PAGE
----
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  Aromatase Inhibitors Improve Survival in Advanced Breast Cancer
Suspicion Lingers Over Bisphenol A and Breast Cancer
Breast Density Helps Predict Breast Cancer Risk
Cell Regulating Gene May Predict Survival Outcomes for Breast Cancer Patients
Scientists Explain Cancer Cell Metabolism Changes
Protein Found That Protects Breast Cancer Tumors from Chemotherapy
Community Health Advisors Improve Women's Use of Mammography
Dartmouth Research Points to Protein S14 in Treating Breast Cancer
Gene Signature Assesses Breast Cancer Outcomes
Breast Discomfort During Hormone Therapy May Indicate Increased Risk for Breast Cancer
MRI More Accurately Determines Cancer Spread Into Breast Ducts
New Objective Criteria Improve PET Scan Reliability in Detecting Breast Cancer Metastasis
Raloxifene Reduces Breast Cancer Risk in Postmenopausal Women at All Risk Levels


Genome Code Cracked for Breast and Colon Cancers

Johns Hopkins Kimmel Cancer Center scientists have completed the first draft of the genetic code for breast and colon cancers. Their report, published online in the journal Science Express, identifies close to 200 mutated genes, now linked to these cancers, most of which were not previously recognized as associated with tumor initiation, growth, spread or control.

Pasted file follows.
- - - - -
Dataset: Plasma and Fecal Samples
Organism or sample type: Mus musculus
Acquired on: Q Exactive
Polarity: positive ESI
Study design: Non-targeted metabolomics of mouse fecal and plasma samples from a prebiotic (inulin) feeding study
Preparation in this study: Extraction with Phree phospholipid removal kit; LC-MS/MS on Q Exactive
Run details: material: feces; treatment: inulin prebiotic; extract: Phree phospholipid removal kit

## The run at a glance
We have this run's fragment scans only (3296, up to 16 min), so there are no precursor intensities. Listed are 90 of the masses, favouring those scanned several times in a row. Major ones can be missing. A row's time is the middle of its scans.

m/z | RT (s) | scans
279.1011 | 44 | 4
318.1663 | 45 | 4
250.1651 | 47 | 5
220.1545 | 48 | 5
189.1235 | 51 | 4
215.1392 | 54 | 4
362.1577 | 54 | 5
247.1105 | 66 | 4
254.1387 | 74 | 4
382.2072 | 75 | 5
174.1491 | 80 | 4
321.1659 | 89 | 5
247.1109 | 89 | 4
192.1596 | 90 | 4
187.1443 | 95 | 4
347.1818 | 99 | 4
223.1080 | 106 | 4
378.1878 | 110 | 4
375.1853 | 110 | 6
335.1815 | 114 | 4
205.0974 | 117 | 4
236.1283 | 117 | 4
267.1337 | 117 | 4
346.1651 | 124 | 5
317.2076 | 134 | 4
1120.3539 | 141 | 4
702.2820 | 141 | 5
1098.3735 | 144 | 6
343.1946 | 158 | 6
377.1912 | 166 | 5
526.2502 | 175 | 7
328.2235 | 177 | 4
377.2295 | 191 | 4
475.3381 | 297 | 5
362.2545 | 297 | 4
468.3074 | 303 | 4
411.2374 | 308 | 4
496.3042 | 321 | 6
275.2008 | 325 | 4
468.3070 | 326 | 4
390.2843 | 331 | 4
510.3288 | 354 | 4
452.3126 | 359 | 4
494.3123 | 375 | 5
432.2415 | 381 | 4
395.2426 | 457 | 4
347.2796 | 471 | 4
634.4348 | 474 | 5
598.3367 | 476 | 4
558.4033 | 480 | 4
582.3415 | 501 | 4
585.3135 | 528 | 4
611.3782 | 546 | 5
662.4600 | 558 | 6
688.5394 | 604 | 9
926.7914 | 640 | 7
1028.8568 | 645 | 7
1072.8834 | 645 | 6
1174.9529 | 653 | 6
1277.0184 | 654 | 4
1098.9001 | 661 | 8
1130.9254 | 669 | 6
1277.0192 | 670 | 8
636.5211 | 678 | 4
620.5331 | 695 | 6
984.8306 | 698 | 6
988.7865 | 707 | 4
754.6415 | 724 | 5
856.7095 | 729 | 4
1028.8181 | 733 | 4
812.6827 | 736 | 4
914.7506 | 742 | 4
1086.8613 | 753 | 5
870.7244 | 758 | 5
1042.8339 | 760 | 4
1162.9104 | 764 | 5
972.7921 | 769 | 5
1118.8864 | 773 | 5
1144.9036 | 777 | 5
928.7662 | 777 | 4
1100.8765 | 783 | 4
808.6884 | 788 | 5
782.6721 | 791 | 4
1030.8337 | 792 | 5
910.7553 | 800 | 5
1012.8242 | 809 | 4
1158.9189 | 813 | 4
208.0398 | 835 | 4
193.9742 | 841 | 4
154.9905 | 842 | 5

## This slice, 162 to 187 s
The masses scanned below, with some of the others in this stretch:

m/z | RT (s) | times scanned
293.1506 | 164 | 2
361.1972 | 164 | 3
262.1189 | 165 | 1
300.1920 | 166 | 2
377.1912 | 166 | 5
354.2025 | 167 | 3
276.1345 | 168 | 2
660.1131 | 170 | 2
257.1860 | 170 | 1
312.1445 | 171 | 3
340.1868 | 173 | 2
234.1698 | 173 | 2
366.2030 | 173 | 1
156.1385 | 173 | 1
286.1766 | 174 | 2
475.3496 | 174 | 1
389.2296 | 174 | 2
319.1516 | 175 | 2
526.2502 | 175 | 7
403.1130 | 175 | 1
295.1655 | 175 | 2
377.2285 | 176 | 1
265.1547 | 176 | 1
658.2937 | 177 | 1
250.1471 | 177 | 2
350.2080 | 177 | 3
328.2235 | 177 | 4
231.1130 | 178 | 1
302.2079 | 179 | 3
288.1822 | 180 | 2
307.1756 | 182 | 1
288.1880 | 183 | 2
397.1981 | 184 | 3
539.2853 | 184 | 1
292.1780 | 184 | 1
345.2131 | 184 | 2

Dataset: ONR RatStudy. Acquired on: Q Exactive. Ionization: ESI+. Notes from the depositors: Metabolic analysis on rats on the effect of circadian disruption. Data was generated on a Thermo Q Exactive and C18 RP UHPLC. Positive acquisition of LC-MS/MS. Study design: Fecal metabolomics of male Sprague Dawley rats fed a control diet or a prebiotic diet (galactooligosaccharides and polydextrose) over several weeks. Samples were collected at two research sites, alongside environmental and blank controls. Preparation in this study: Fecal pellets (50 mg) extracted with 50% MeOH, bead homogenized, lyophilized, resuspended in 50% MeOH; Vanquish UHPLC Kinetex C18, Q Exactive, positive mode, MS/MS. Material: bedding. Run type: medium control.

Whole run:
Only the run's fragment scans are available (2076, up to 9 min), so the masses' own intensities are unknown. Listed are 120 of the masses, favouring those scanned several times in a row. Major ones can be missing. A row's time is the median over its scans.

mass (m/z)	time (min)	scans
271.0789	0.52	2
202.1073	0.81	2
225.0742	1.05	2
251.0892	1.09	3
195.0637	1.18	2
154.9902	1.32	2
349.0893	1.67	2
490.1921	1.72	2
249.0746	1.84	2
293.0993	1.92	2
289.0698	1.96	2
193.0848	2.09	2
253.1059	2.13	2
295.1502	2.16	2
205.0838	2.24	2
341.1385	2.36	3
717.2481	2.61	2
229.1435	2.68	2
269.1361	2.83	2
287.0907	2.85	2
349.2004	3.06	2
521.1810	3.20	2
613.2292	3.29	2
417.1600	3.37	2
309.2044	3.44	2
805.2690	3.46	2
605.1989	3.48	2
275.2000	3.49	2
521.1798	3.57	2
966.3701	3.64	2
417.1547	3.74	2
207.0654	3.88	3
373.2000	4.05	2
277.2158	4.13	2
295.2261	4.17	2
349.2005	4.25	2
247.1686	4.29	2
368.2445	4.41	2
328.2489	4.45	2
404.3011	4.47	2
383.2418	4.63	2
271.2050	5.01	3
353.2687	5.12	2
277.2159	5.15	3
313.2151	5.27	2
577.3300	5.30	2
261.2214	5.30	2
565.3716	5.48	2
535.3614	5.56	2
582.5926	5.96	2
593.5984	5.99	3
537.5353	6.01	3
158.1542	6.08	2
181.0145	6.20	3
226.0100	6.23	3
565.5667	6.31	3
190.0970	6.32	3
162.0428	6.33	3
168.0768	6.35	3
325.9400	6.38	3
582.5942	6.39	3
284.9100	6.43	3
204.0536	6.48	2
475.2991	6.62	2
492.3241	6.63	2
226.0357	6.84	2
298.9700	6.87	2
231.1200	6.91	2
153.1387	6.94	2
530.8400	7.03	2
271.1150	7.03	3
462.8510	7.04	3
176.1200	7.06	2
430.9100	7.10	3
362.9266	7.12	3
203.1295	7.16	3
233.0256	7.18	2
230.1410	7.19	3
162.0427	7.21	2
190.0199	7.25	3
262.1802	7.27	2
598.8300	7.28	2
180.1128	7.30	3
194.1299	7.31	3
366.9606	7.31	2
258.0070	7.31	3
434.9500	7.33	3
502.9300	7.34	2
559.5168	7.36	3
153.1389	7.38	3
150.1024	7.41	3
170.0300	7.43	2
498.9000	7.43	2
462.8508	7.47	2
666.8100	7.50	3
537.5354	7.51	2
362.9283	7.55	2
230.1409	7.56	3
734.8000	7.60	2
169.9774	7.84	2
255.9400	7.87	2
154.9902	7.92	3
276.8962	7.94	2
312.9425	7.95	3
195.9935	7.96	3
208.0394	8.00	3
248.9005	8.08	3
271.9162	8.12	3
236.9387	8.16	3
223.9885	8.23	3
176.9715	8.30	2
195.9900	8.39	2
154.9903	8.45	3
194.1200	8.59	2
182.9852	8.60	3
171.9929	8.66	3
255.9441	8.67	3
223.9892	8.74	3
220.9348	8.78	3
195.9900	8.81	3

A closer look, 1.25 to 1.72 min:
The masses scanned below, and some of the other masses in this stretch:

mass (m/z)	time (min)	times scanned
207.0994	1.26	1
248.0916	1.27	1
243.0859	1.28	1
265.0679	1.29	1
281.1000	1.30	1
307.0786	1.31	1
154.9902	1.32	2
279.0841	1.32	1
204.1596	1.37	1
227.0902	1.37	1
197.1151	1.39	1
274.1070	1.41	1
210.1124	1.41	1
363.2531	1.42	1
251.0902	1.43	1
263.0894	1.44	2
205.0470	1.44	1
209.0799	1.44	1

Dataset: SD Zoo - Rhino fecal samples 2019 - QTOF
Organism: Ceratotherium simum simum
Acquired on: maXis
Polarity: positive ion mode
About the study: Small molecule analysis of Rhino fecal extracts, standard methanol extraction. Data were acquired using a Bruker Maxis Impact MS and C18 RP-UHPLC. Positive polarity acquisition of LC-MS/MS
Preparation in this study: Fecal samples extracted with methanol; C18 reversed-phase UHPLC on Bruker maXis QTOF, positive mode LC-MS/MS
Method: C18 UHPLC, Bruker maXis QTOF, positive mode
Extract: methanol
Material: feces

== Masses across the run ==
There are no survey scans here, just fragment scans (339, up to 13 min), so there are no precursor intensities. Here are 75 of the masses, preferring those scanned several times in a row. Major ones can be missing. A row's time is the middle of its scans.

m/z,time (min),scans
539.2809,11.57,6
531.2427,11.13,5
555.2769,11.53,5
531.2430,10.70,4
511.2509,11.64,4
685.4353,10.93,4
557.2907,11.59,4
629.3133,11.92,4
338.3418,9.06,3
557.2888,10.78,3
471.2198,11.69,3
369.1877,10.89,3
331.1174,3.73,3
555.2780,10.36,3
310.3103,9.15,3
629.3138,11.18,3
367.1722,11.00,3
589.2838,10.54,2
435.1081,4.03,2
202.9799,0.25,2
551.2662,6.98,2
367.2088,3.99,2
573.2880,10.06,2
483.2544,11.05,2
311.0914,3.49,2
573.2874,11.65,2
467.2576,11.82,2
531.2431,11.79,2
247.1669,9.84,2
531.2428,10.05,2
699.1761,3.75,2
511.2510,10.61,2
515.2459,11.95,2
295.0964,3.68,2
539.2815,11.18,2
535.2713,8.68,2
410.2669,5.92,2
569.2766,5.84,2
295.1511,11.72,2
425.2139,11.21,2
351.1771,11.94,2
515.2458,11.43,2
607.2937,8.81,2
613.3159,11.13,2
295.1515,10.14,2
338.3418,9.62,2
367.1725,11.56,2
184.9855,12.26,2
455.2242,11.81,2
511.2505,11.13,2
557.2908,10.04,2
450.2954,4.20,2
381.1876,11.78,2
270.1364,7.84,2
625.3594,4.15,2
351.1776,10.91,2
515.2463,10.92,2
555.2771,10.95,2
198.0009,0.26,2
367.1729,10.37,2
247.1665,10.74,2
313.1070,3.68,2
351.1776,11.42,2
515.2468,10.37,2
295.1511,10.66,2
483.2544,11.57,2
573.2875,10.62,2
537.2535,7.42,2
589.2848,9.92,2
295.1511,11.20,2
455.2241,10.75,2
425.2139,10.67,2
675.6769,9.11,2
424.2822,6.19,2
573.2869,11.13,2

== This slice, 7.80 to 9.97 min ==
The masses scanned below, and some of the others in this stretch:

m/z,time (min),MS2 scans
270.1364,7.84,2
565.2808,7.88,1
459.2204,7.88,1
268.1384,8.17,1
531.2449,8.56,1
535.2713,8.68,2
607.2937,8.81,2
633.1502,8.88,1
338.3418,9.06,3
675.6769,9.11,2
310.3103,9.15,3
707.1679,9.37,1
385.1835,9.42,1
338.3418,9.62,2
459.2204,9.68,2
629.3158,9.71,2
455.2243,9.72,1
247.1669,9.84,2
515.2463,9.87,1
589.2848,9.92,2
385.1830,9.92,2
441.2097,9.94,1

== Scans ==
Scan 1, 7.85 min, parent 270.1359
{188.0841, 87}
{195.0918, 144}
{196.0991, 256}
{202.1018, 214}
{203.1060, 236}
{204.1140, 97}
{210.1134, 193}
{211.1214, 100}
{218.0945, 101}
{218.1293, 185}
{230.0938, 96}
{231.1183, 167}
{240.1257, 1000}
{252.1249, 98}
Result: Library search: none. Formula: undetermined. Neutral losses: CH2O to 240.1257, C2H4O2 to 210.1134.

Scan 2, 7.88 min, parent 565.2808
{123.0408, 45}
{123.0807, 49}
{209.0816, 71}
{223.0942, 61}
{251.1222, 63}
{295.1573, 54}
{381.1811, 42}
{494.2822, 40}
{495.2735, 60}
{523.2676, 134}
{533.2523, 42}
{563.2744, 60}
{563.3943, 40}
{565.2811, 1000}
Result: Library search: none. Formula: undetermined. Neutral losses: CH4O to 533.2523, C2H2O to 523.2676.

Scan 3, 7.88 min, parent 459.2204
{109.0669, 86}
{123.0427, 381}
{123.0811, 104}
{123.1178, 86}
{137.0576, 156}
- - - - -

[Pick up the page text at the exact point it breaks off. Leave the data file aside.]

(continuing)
"Just as sequencing the human genome laid the groundwork for subsequent research in genetics, these data lay the foundation for decades of research on colon and breast cancers," says Victor Velculescu, M.D., Ph.D., assistant professor of oncology at the Johns Hopkins Kimmel Cancer Center.

Although gene discoveries by independent scientists scattered around the world have provided clues, Velculescu says relatively few genes have been shown to be altered in cancers. The Hopkins gene hunters say the number of genes that were altered in breast and colorectal cancer genomes surprised them. "We expected to find a handful of genes, not 200," says Tobias Sj÷blom, a lead author and postdoctoral fellow at Hopkins' Kimmel Cancer Center.

Despite the potential rewards envisioned by cancer biologists, efforts to map cancer genes have drawn criticism from others who say that funding dollars should be spent on projects yielding more immediate benefits for detection and treatment.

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